3. Karla Fetrow says:

    “When the fearlessness of youth leaves you”… I think that sums up well the aging crisis. Williams had an exuberance bubble and bubbles eventually pop. He was high; so high; nobody could reach him, but it also meant he was taking a solitary flight. We don’t really know the uncharted territories he went into. He covered his fears and doubts with laughter. We are a society that worships youthfulness even while our largest demographic population advances into old age. Did he watch his early films and sigh, realizing he could never go back to those sparkling moments when he was adored as much for the boyish mischief that gleamed from his eyes as for his quick wit? Did he believe death wasn’t an end but simply a means for ending suffering and pain; that his consciousness would continue? Or was he truly weary and wanted complete oblivion?

    We don’t truly know because he was first and foremost an actor. He became the roles he played, convinced us there truly was a world of magic and charm. He died at a time when globally, the belief in magic has been fading. Maybe he saw his Tinkerbell was dying because nobody would fervently cry, “I believe”, and never land ceased to have meaning.

    There will never be another Robin Williams, but there will never be another Richard Pryor either, or a Dean Martin, or a Mae West or a Charlie Chaplain. They were unique personalities, brightening our lives for awhile. We are privileged to have the technology to bring them back into our living rooms again and again while waiting for the next entertainer who will truly touch us and make us forget for awhile our troubles and sorrows. Robin Williams was a gift to us. If in the end, he made us cry, that is our gift to him. Maybe his consciousness still is out there, gratified to know we cared about him as a man and not just as someone who could make us laugh. Maybe that consciousness is waiting for the fervent cry of “I believe” so that as he flies off into the world of magic, he will not be alone.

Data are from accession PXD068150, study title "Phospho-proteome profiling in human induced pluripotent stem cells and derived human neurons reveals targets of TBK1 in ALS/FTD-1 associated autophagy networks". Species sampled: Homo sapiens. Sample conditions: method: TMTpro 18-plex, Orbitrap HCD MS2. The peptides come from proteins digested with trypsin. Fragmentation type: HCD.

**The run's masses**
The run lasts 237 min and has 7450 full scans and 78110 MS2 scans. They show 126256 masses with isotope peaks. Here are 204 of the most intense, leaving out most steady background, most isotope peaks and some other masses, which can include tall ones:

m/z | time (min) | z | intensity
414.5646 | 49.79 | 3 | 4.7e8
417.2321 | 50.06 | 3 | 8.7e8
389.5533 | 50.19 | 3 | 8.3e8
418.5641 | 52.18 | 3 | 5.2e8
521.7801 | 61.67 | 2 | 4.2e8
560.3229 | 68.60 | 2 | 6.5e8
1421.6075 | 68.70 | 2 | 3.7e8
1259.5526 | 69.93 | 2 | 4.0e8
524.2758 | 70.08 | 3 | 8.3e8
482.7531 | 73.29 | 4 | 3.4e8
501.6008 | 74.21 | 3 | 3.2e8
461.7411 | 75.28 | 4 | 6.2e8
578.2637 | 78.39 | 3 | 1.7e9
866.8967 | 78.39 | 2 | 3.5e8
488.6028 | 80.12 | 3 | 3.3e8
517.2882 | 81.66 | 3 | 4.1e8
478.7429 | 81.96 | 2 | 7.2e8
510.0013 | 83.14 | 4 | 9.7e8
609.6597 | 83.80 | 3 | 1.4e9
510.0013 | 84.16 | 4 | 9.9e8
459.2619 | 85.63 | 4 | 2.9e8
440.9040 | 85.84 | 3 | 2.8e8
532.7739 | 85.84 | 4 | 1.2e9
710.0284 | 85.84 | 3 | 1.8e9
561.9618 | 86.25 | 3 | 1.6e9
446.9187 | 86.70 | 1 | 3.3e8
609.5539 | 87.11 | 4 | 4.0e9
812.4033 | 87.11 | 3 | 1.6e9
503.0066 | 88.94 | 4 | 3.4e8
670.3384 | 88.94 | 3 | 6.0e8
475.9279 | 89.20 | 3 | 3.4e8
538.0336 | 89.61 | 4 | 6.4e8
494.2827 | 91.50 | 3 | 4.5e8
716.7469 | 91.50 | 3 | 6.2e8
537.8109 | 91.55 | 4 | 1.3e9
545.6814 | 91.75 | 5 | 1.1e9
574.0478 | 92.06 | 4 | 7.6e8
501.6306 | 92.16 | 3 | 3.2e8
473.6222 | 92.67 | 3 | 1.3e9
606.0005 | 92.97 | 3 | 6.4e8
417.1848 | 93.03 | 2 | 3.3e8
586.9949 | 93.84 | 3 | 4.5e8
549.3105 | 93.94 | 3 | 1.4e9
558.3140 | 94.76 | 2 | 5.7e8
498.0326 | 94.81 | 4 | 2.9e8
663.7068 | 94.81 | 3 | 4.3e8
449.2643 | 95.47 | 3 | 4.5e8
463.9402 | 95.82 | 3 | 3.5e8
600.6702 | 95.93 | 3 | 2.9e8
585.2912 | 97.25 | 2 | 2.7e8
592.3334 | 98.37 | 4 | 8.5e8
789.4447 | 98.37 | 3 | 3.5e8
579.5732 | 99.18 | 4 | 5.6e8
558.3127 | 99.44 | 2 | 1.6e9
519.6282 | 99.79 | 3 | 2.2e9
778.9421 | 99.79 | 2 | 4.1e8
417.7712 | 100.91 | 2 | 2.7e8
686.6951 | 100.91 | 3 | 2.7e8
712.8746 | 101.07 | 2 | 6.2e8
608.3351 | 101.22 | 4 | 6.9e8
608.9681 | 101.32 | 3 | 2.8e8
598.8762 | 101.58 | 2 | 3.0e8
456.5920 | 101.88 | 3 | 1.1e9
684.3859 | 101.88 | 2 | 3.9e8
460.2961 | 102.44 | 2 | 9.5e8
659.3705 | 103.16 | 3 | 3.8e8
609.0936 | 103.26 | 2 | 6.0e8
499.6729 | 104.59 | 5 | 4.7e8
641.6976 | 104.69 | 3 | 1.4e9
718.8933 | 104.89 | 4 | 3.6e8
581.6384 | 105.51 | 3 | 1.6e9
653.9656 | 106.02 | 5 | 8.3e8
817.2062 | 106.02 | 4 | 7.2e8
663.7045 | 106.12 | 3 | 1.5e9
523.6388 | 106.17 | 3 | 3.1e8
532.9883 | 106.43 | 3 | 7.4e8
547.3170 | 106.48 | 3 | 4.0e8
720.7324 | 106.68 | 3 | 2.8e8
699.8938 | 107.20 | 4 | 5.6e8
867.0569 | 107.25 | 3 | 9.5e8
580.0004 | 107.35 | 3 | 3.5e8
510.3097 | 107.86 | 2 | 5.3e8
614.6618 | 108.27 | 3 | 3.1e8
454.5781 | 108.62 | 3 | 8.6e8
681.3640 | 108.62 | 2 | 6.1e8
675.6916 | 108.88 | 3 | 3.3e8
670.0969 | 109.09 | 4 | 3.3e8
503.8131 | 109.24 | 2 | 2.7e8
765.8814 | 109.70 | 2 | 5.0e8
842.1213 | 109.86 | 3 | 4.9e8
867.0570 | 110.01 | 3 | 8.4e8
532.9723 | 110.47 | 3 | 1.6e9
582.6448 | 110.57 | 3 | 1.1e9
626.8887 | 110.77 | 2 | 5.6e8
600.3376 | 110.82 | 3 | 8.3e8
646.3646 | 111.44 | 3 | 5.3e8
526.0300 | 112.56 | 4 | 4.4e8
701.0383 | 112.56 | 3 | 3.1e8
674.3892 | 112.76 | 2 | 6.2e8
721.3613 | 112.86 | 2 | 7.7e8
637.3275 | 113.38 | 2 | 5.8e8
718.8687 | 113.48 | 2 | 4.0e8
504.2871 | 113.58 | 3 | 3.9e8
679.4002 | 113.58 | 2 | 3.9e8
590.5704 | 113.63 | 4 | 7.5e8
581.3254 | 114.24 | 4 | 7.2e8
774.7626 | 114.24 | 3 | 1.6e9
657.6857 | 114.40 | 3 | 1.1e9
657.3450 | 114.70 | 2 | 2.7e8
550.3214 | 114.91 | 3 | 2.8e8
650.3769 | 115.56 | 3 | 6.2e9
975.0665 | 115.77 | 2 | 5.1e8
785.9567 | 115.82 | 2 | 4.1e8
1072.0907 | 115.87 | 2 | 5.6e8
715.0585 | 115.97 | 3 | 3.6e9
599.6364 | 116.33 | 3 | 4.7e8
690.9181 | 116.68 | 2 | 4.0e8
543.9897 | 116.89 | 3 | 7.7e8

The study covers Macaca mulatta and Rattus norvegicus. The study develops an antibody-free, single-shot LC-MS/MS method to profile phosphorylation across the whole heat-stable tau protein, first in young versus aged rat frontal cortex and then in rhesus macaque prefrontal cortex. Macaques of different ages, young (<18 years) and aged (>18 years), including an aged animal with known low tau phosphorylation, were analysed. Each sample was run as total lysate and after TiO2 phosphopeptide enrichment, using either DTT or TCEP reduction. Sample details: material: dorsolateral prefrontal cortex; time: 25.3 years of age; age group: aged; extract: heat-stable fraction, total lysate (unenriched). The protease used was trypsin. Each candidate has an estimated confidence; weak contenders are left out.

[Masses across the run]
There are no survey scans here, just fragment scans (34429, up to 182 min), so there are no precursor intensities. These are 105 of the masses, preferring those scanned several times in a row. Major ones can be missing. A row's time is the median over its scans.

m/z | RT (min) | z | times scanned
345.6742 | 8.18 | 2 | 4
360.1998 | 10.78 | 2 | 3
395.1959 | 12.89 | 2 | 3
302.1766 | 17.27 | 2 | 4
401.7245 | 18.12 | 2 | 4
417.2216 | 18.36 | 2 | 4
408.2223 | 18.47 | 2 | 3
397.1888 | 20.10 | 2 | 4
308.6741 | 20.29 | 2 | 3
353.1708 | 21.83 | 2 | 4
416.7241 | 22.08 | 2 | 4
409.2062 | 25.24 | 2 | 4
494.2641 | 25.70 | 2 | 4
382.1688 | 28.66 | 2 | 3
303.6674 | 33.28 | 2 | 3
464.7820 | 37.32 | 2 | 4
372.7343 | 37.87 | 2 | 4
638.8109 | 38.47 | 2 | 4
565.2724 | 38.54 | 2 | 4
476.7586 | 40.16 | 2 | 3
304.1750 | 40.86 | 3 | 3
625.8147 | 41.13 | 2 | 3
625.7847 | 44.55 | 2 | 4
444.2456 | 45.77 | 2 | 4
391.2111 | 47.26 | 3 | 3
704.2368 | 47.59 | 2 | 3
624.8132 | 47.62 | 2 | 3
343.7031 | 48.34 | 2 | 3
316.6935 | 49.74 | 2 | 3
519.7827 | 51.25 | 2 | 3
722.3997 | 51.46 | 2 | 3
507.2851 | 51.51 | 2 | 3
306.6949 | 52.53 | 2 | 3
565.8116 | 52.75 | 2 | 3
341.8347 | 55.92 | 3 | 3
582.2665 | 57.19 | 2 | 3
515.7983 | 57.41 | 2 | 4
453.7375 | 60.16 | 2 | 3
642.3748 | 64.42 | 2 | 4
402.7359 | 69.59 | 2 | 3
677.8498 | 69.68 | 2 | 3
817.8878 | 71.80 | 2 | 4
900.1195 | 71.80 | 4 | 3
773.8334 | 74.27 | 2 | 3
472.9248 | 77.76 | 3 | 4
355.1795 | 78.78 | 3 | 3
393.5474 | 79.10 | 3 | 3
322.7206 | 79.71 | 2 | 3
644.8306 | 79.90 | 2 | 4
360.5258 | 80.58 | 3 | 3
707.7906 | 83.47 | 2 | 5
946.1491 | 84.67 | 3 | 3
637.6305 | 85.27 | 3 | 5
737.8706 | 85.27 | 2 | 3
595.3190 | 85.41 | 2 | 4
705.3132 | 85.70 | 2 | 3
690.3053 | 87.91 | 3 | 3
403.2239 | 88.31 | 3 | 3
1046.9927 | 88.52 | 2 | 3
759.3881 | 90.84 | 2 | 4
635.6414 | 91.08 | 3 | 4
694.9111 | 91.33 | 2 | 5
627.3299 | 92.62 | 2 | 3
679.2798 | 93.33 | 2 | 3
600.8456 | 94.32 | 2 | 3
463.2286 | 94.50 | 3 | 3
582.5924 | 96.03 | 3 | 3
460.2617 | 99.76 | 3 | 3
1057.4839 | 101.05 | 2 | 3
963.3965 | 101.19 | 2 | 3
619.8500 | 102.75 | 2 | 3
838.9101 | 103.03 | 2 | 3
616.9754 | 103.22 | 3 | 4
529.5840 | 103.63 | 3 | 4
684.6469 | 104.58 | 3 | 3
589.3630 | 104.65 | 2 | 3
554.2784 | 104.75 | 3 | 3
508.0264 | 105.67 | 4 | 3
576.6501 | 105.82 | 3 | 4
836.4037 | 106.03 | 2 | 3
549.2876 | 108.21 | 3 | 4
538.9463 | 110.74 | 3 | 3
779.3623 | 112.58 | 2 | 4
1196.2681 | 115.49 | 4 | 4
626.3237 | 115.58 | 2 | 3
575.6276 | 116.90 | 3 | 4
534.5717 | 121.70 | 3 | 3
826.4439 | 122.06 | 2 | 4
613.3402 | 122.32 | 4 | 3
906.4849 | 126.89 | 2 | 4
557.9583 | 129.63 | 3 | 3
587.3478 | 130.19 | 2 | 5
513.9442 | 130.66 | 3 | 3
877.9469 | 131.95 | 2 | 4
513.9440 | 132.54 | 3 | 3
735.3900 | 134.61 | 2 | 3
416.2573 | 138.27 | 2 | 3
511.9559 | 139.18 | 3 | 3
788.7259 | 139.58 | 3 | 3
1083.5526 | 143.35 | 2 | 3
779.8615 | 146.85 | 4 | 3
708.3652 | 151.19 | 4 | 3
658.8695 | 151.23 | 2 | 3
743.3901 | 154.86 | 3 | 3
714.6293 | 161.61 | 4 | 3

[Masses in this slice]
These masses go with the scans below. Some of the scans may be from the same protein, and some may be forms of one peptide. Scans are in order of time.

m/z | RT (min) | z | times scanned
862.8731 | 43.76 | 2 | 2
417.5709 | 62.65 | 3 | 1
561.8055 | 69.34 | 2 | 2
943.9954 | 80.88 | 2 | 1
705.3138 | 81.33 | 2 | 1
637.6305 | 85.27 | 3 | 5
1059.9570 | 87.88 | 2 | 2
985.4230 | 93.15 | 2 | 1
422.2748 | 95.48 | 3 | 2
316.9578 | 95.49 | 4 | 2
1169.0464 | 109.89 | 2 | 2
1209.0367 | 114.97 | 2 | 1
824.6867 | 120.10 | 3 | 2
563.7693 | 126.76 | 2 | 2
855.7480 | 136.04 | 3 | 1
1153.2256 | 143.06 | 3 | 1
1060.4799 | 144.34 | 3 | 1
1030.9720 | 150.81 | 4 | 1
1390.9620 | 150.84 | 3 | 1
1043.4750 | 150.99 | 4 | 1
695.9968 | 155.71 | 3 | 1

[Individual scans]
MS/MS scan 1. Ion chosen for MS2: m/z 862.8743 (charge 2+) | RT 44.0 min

4. Grainne Rhuad says:

    At times like these invariably I think of Jim Morrison’s words in The Doors lyrics: “When the music’s over, turn out the lights.”
    Robin Williams it seems struggled with these feelings for a while. He always in the past has personal reasons to go forward. But, his family raised, his career respected, it becomes harder to stay. His act was incredibly deliberate. It suggests thoughtfulness toward the final outcome and knowledge of what would get the job done. This is not a cry for help act. It’s something just for Robin.
    And in a world where your demons become something for everyone else to enjoy (the life of a comedian) I can’t do anything but respect his decision. Not that I advocate suicide-I don’t. But choice should always belong to the individual. It was, in his mind time to go. Let’s be thankful he shared so much with us. Let’s also, maybe, stop taking so much from our entertainers and leave them a piece of themselves for themself.
    Na-Nu–Na-Nu

  5. admin says:

    My apologies for the deleted comments. Subversify had a server problem and lost some of the most recent posts. Please repost again or alert the staff for any missing content.

    Thanks,

    Admin